As the first vessel of the entire Wagenborg fleet the 'Sanaborg' passed the island Nova Zembla. Once, in 1596, Willem Barentz and Jacob van Heemskerk preceded the icebreaker. Over 4 centuries later the flag of Wagenborg waves also on 77*12N on this Russian archipelago.

The Kara Sea is part of the Northern Ice Sea and is most part of the year frozen due to extreme cold conditions. This area is difficult to navigate and relatively an unexplored area. It is said that the Kara Sea might contain oils or natural gas in the ground, but this remains to be confirmed. Therefore, some oil companies started to explore this area to find oil and gas. This research involves the use of seismic survey vessels which are able to research the bottom of the ocean.

Sanaborg in action
Sanaborg in action

Recently, the icebreaker 'Sanaborg' accompanied a seismic survey vessel on her journey through the Kara Sea. The seismic survey vessel has a so-called 'spread' behind the vessel which consists of a number of driving wires that are used by means of sonar to map the soil. This spread is very fragile and should be kept moving through the vessel. Otherwise the spread will sink and damaged. Therefor the seismic survey vessel should always be moving, no matter what happens. To ensure this, the Sanaborg will sail in front of the  seismic survey vessel and keep all  waterways passable. Also Sanaborg acted as a so-called 'standby rescue vessel'. This means that in case of emergency of the seismic survey vessel Sanaborg must intervene by - for example -  immediately start towing the survey vessel.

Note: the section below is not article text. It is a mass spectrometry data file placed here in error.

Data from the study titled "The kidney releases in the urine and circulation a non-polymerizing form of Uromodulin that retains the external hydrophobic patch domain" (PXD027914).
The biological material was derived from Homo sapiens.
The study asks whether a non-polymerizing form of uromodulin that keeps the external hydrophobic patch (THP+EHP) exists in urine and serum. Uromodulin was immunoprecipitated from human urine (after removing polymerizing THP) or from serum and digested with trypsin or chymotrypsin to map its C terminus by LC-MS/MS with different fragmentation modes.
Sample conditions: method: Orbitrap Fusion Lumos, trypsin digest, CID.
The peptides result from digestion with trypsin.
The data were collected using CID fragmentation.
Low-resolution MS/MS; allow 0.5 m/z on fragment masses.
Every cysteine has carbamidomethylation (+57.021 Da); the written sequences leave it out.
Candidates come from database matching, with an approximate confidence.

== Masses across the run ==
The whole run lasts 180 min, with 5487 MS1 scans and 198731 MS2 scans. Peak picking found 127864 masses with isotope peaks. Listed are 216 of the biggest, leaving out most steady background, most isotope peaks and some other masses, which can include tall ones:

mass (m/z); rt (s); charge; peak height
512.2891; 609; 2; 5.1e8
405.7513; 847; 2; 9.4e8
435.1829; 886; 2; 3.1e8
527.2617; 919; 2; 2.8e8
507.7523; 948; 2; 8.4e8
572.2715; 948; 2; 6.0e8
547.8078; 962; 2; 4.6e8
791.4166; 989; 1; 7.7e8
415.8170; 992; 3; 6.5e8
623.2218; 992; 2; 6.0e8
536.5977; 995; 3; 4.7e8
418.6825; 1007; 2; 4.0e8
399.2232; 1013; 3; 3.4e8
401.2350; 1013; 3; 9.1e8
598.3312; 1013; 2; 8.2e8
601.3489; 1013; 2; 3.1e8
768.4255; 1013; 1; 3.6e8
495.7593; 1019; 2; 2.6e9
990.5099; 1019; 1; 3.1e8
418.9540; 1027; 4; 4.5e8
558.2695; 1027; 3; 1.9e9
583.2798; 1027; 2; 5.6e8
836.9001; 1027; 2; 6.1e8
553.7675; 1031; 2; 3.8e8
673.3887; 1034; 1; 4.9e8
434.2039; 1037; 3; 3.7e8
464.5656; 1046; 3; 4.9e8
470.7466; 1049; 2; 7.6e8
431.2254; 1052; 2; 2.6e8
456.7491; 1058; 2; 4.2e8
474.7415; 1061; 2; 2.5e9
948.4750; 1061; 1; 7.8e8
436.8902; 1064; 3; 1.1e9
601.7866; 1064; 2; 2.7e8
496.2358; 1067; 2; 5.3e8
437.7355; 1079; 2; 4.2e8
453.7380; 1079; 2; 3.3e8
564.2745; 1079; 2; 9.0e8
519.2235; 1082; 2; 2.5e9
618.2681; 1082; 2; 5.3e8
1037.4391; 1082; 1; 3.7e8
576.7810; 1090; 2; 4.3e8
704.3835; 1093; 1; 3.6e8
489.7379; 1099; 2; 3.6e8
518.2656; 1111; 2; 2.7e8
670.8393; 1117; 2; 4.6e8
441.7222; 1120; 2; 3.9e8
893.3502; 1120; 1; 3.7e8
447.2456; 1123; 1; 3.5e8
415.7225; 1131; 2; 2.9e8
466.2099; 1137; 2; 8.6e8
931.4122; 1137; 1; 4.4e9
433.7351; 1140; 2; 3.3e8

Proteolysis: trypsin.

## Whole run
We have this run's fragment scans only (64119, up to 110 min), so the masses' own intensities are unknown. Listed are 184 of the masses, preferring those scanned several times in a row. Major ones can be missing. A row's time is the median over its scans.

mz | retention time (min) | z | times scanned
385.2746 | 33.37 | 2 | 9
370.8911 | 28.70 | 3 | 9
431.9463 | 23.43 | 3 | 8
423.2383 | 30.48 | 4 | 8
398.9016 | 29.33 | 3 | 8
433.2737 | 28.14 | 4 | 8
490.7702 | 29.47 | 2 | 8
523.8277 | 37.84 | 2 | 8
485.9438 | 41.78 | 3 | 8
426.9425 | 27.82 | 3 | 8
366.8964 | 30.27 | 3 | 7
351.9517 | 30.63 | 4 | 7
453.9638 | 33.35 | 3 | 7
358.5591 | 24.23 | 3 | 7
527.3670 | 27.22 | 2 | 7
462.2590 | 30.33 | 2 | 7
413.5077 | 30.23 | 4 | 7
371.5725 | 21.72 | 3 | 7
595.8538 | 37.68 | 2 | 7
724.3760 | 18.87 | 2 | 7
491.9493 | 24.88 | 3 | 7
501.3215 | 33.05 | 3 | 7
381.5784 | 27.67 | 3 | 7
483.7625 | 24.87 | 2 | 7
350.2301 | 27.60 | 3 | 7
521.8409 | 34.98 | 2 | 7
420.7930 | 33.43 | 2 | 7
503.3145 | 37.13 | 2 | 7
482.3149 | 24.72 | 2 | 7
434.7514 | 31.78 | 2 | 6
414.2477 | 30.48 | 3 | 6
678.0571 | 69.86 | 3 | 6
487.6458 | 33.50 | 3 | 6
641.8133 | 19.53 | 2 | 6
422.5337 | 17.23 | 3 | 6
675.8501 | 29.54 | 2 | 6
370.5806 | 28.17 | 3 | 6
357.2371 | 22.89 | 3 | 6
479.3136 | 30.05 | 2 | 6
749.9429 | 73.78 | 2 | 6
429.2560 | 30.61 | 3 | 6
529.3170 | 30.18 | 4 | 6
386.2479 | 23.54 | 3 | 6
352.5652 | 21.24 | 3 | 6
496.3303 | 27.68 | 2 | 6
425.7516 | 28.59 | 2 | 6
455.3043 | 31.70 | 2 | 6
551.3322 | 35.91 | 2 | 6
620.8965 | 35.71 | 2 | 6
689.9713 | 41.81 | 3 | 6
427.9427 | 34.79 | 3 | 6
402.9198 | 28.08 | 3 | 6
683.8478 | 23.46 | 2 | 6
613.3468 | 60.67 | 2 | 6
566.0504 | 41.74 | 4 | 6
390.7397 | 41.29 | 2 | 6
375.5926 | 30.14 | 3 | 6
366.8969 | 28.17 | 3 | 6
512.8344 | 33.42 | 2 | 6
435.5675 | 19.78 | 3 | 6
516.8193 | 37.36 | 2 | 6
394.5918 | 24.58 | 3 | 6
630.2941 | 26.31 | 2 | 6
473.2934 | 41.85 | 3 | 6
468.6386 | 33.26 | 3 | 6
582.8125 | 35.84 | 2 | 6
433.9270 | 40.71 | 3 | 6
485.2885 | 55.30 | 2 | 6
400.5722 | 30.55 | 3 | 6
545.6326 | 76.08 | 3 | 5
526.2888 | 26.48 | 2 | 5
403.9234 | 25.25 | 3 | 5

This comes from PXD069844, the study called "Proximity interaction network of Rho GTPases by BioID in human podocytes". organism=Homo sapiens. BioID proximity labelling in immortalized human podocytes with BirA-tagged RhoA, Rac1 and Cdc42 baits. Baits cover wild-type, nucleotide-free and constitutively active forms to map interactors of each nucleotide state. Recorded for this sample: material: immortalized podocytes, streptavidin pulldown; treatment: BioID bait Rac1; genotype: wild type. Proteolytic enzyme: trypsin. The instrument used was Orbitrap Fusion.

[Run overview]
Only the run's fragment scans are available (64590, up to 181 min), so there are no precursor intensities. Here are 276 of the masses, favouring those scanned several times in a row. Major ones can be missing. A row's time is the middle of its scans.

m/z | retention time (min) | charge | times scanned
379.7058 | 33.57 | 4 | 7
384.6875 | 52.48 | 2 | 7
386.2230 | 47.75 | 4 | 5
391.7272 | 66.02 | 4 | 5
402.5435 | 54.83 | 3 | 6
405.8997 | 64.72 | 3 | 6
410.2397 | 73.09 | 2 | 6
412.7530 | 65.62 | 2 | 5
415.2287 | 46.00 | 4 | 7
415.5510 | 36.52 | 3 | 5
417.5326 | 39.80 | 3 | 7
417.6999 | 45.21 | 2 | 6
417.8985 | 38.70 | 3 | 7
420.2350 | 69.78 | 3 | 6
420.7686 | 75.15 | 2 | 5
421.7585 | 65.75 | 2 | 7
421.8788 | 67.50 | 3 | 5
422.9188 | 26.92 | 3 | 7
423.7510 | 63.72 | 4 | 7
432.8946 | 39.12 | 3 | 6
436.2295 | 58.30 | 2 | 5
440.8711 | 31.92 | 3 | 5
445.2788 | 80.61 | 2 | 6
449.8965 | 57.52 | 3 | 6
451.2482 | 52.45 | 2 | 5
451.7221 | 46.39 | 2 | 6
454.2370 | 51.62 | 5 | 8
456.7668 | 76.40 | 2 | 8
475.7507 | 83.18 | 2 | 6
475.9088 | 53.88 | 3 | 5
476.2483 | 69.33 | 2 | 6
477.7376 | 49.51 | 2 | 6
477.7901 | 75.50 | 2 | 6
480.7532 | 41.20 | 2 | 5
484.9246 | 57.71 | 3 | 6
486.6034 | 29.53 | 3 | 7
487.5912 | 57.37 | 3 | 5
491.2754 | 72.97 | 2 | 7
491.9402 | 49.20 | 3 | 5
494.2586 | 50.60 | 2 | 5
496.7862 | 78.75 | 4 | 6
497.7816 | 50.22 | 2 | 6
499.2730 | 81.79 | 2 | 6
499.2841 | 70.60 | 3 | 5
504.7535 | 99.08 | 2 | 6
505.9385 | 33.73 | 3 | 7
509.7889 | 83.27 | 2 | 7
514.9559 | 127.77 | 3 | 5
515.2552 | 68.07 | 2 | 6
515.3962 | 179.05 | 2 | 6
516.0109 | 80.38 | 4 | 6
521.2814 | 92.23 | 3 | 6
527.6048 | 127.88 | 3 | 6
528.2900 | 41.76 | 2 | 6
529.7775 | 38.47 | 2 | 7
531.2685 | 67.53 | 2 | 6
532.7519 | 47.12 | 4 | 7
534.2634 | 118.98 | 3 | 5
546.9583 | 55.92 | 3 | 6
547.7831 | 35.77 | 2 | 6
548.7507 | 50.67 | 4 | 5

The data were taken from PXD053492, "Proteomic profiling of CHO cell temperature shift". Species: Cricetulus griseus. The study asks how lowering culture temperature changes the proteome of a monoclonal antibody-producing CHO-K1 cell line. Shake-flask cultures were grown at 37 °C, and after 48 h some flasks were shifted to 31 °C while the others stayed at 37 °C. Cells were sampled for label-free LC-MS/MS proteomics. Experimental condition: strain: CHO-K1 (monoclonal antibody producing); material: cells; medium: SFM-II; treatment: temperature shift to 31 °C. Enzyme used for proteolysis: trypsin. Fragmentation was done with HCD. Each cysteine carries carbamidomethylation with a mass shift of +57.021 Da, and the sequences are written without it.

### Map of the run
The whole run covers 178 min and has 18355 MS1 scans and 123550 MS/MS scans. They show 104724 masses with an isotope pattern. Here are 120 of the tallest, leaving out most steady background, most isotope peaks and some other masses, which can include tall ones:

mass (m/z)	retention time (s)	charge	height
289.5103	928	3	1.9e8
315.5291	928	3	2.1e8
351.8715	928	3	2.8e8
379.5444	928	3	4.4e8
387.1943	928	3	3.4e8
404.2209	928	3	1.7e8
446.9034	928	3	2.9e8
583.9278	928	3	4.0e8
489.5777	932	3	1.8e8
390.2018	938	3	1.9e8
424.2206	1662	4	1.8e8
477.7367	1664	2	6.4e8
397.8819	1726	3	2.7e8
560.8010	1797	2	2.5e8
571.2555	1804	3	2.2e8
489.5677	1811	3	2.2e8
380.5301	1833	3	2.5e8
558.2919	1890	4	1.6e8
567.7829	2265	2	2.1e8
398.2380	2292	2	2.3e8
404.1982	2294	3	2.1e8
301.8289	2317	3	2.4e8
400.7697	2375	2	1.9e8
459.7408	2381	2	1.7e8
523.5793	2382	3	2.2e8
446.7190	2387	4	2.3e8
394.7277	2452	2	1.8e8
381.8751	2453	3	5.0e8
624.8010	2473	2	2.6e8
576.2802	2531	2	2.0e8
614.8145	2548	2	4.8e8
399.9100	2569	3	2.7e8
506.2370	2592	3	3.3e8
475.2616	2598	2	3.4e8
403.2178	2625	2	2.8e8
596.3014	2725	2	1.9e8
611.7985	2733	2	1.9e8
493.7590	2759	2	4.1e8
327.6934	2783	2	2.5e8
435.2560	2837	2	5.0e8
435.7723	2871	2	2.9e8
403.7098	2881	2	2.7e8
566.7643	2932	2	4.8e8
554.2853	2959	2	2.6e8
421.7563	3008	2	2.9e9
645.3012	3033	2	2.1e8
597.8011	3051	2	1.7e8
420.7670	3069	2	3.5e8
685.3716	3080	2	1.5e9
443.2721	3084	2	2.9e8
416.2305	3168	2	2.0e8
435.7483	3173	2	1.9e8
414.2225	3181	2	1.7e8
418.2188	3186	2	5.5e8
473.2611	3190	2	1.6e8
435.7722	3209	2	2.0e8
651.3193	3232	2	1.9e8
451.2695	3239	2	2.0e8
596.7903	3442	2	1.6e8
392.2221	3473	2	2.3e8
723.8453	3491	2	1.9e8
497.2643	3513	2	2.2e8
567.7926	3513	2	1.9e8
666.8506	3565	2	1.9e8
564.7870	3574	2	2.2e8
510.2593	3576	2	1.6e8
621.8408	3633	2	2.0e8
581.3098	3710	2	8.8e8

The Kara Sea is a special environment to work. "We work across Nova Zembla. It is really an area with nothing but fog, rain and cold. With only 4 degrees, strong winds and a draught up to 3.5 meters, the Kara Sea is a special area" the captain said.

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